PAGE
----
Excerpts from a recent Philosophy Bites collection here. (The quote from me is actually my attempt to explain what Nietzsche meant by describing "genuine" philosophers as "legislators of value." Most philosophers don't do that, needless to say.)
This article poses the question in the context of a nurse who talked to the dying about their regrets. Readers? Anonymous comments fine on this one. I will moderate for content and relevance, of course.
Mitch McConnell is a rather notorious reactionary Senator from Kentucky. Brandon Look (University of Kentucky), recent winner of an NEH, shares the following funny story regarding his award:
Before I received official word, my wife Ingrid got a phone call in Kentucky, "Hi, this is Sarah [Something-or-other] from Senator Mitch McConnell's office. May I speak with Brandon Look?" -- Ingrid: "He's not here. And we're sick and tired of calls from politicians. We're not giving any money to anyone. Good bye!" -- "No, no, no, don't hang up! It's not about that. It's about the grant." -- "What??" Anyway, what a surprise: McConnell tries his best to ax everything of this sort; but if you bring some money back to the state, you get a congratulatory phone call.
Graduate students applying to US institutions, or non-Canadians applying to some Canadian schools, don't have the same chance for consideration due to budgetary constraints such as lack of tuition waivers for foreign students, etc. This is, in the cases I've heard about, a University-wide issue and not something a department can control. But if this is the case, this information needs to be made clearly available to potential applicants. Many grad school applicants have a very limited budget and application fees are increasing at a staggering rate; to not let a student know they have a diminished chance of acceptance because of their nationality amounts to theft of their application funds by withholding germane information. Some departments may not want this widely known because it will, inevitably, diminish the overall quality of their applicant pool. But this is not a burden that grad applicants should bear - it is a problem the University (in these cases) is imposing on the department. If a school cannot make an equivalent offer to a Canadian versus US student, this fact needs to be clearly advertised on their webpage for grad applicants so that grad applicants with limited funding can make decisions about where to apply in the way they deem best for themselves.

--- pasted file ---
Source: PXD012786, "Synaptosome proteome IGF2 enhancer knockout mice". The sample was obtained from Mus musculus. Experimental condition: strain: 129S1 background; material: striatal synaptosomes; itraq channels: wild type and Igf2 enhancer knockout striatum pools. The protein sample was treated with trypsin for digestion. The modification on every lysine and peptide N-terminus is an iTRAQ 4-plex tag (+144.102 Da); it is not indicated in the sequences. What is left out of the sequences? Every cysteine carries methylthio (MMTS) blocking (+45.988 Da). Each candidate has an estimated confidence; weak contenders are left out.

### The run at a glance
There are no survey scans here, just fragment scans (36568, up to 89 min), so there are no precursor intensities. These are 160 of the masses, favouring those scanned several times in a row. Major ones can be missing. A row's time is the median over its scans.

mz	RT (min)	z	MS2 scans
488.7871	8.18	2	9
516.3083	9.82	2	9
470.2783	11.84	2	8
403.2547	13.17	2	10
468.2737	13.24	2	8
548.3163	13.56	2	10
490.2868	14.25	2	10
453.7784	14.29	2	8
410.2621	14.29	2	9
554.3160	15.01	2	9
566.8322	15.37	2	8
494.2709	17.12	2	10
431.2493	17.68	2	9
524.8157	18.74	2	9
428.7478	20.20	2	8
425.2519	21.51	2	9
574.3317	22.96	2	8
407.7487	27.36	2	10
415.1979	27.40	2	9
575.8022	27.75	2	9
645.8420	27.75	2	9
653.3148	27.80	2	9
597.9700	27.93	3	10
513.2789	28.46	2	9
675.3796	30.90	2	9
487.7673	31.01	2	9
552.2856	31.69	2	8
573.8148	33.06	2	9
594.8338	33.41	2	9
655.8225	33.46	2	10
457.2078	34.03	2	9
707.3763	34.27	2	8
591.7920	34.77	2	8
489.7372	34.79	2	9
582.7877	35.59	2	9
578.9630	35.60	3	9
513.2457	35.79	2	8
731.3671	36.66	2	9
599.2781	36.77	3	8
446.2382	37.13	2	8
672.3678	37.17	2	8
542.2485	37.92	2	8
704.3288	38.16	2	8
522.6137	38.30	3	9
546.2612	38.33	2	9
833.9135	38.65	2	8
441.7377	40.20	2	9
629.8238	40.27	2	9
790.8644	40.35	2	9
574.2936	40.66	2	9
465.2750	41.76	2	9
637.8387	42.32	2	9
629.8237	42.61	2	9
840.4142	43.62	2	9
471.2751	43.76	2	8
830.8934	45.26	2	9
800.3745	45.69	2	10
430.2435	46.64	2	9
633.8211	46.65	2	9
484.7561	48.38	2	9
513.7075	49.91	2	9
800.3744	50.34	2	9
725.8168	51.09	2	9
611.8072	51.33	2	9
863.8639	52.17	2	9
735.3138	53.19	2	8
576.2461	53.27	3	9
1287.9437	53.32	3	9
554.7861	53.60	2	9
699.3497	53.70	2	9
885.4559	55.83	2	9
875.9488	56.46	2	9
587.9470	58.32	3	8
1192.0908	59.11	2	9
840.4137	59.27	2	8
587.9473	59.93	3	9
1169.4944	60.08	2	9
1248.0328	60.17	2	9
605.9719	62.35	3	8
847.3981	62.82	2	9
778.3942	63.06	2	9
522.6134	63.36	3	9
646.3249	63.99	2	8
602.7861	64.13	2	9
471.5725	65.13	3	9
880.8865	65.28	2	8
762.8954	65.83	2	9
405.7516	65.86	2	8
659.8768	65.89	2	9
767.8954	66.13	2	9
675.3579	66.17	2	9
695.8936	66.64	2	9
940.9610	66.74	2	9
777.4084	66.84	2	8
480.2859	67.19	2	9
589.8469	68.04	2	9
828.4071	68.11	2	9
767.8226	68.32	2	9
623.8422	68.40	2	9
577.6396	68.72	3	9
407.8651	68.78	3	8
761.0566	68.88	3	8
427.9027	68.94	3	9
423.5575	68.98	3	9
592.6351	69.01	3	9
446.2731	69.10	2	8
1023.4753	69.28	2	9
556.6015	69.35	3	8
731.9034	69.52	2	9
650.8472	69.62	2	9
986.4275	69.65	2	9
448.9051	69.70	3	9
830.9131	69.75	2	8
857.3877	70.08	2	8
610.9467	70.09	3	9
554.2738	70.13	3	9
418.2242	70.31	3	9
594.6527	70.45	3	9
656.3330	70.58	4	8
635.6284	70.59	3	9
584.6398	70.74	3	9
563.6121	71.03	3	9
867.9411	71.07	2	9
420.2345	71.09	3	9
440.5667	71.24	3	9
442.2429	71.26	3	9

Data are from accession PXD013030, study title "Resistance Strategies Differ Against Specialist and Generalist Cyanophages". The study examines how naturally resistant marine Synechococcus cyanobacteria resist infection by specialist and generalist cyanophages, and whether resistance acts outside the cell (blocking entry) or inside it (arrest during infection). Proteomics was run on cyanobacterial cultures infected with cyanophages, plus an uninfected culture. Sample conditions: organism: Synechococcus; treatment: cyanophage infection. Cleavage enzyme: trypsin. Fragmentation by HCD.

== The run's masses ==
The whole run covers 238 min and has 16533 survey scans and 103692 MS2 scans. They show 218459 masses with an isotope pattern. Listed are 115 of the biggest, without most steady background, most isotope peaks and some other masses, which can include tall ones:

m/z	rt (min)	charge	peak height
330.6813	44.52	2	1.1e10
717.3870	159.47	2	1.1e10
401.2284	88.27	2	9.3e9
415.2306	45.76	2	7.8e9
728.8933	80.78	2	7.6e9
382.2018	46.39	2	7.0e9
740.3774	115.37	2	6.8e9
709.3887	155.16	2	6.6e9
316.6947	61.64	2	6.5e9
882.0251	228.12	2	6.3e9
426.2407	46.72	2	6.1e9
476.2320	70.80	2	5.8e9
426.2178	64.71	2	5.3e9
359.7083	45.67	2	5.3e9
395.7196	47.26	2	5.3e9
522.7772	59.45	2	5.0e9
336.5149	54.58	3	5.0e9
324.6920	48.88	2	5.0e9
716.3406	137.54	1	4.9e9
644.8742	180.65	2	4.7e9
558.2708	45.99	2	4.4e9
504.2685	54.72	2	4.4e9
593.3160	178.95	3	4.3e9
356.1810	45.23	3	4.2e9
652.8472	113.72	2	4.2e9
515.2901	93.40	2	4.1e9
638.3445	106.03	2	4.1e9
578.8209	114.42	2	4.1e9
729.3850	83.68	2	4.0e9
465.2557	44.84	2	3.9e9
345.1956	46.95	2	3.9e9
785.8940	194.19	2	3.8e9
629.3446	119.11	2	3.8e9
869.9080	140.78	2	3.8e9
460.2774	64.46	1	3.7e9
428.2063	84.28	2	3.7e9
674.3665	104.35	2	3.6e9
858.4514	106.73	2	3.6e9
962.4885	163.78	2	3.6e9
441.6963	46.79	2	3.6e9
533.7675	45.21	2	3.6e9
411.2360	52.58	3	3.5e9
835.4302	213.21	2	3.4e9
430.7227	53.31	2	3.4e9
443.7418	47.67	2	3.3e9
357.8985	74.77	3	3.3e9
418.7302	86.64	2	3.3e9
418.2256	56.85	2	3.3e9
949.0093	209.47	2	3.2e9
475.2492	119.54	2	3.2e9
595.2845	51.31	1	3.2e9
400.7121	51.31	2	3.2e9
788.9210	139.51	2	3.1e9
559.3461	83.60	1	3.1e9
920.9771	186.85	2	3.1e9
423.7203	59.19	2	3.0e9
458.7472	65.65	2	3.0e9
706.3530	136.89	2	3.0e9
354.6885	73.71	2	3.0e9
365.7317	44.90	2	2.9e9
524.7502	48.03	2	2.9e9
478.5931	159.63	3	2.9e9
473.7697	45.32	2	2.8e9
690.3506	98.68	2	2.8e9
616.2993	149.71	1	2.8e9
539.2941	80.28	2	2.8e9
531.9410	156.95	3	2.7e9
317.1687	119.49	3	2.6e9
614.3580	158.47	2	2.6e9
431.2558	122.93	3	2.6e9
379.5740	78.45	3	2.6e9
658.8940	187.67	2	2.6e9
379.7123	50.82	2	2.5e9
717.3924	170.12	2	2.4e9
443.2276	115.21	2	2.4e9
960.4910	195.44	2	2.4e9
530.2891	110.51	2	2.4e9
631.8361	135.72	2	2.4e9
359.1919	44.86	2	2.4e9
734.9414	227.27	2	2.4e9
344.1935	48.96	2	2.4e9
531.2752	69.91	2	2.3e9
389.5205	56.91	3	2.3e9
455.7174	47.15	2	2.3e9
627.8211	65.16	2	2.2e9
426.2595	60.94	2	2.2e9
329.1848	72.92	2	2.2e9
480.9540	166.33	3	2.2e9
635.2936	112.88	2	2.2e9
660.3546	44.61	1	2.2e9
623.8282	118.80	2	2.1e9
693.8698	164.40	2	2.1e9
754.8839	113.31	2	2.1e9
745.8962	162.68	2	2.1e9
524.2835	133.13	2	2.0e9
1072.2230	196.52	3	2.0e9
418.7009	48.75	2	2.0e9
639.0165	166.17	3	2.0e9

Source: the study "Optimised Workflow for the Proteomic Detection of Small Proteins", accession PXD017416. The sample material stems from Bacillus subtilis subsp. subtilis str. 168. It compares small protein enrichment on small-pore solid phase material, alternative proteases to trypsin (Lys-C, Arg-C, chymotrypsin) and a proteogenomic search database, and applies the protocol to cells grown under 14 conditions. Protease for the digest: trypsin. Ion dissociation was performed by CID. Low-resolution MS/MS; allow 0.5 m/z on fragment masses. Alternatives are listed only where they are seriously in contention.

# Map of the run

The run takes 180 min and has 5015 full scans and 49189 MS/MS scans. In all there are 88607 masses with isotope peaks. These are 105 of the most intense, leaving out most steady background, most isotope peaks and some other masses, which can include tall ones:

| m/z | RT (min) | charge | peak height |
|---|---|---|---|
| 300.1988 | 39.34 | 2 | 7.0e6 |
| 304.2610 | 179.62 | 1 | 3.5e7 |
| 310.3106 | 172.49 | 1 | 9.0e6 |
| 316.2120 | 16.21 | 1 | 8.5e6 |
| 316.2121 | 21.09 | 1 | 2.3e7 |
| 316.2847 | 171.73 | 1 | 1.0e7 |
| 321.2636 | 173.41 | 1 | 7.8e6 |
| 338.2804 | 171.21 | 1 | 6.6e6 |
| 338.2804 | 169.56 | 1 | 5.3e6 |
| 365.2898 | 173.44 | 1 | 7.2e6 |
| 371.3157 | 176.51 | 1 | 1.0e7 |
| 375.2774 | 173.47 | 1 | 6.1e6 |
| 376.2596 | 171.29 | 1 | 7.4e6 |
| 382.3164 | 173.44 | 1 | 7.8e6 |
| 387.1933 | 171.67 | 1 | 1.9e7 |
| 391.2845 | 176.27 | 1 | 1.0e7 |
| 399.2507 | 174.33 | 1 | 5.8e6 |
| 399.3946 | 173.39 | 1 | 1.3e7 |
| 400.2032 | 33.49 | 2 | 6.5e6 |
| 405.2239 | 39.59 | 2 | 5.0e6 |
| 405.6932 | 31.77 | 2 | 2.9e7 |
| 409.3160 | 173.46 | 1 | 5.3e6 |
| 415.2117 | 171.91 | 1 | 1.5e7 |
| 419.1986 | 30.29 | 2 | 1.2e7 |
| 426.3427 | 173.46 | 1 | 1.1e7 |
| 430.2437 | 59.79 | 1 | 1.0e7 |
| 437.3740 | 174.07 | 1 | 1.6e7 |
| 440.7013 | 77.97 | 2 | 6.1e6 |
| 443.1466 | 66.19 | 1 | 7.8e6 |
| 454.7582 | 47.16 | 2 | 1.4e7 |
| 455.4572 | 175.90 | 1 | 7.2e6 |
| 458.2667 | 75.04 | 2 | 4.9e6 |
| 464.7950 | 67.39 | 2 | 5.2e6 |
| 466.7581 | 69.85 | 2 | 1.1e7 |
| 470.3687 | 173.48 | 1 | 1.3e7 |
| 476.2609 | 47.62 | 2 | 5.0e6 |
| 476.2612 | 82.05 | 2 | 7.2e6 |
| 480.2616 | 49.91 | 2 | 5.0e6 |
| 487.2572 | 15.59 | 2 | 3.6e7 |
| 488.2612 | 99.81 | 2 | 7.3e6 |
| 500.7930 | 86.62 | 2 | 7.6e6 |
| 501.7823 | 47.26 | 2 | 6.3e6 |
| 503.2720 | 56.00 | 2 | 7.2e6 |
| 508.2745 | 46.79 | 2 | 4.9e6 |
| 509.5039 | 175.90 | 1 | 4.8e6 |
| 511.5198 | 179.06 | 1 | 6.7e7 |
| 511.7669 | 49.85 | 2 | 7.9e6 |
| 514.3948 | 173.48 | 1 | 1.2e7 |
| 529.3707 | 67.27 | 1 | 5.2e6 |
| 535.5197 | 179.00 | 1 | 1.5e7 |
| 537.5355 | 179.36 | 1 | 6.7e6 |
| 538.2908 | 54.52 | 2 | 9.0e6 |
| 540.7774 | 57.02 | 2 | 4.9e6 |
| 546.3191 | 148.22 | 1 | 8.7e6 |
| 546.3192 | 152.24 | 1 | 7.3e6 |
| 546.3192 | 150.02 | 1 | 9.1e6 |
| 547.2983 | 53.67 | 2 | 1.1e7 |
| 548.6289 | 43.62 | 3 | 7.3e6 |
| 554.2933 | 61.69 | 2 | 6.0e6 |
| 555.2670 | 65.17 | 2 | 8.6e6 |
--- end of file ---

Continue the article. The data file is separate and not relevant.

I have to agree with that--it's a waste of everyone's time, and the applicant's money. I hope departments will make an effort to make this information as transparent as possible.
UPDATE: One foreign student writes:
As an international applicant to PhD programs this year, knowing which schools had limited aid for foreigners was a very relevant issue for me. I thought I would bring to your attention some programs that do make this information clear, which I certainly appreciated as I was deciding where to apply.
One of the clearest on this matter is UC-Riverside, with a separate section titled 'Warning for Foreign Applicants' on their main program information page. UC-San Diego also has a separate, detailed section, but it is not as clearly marked (it is in small, gray font rather than in the large blue one used for all other section headings.) UC-Irvine also addresses the issue, but it is much quicker and, therefore, easier to miss.
ANOTHER: Lucas Thorpe, a philosopher at Bogazici University in Turkey, writes:
I know that [the original] post is liable to cause mild panic amongst some of our students. I think it is worth mentioning that some programs are willing to waive their application fees for students from poorer countries.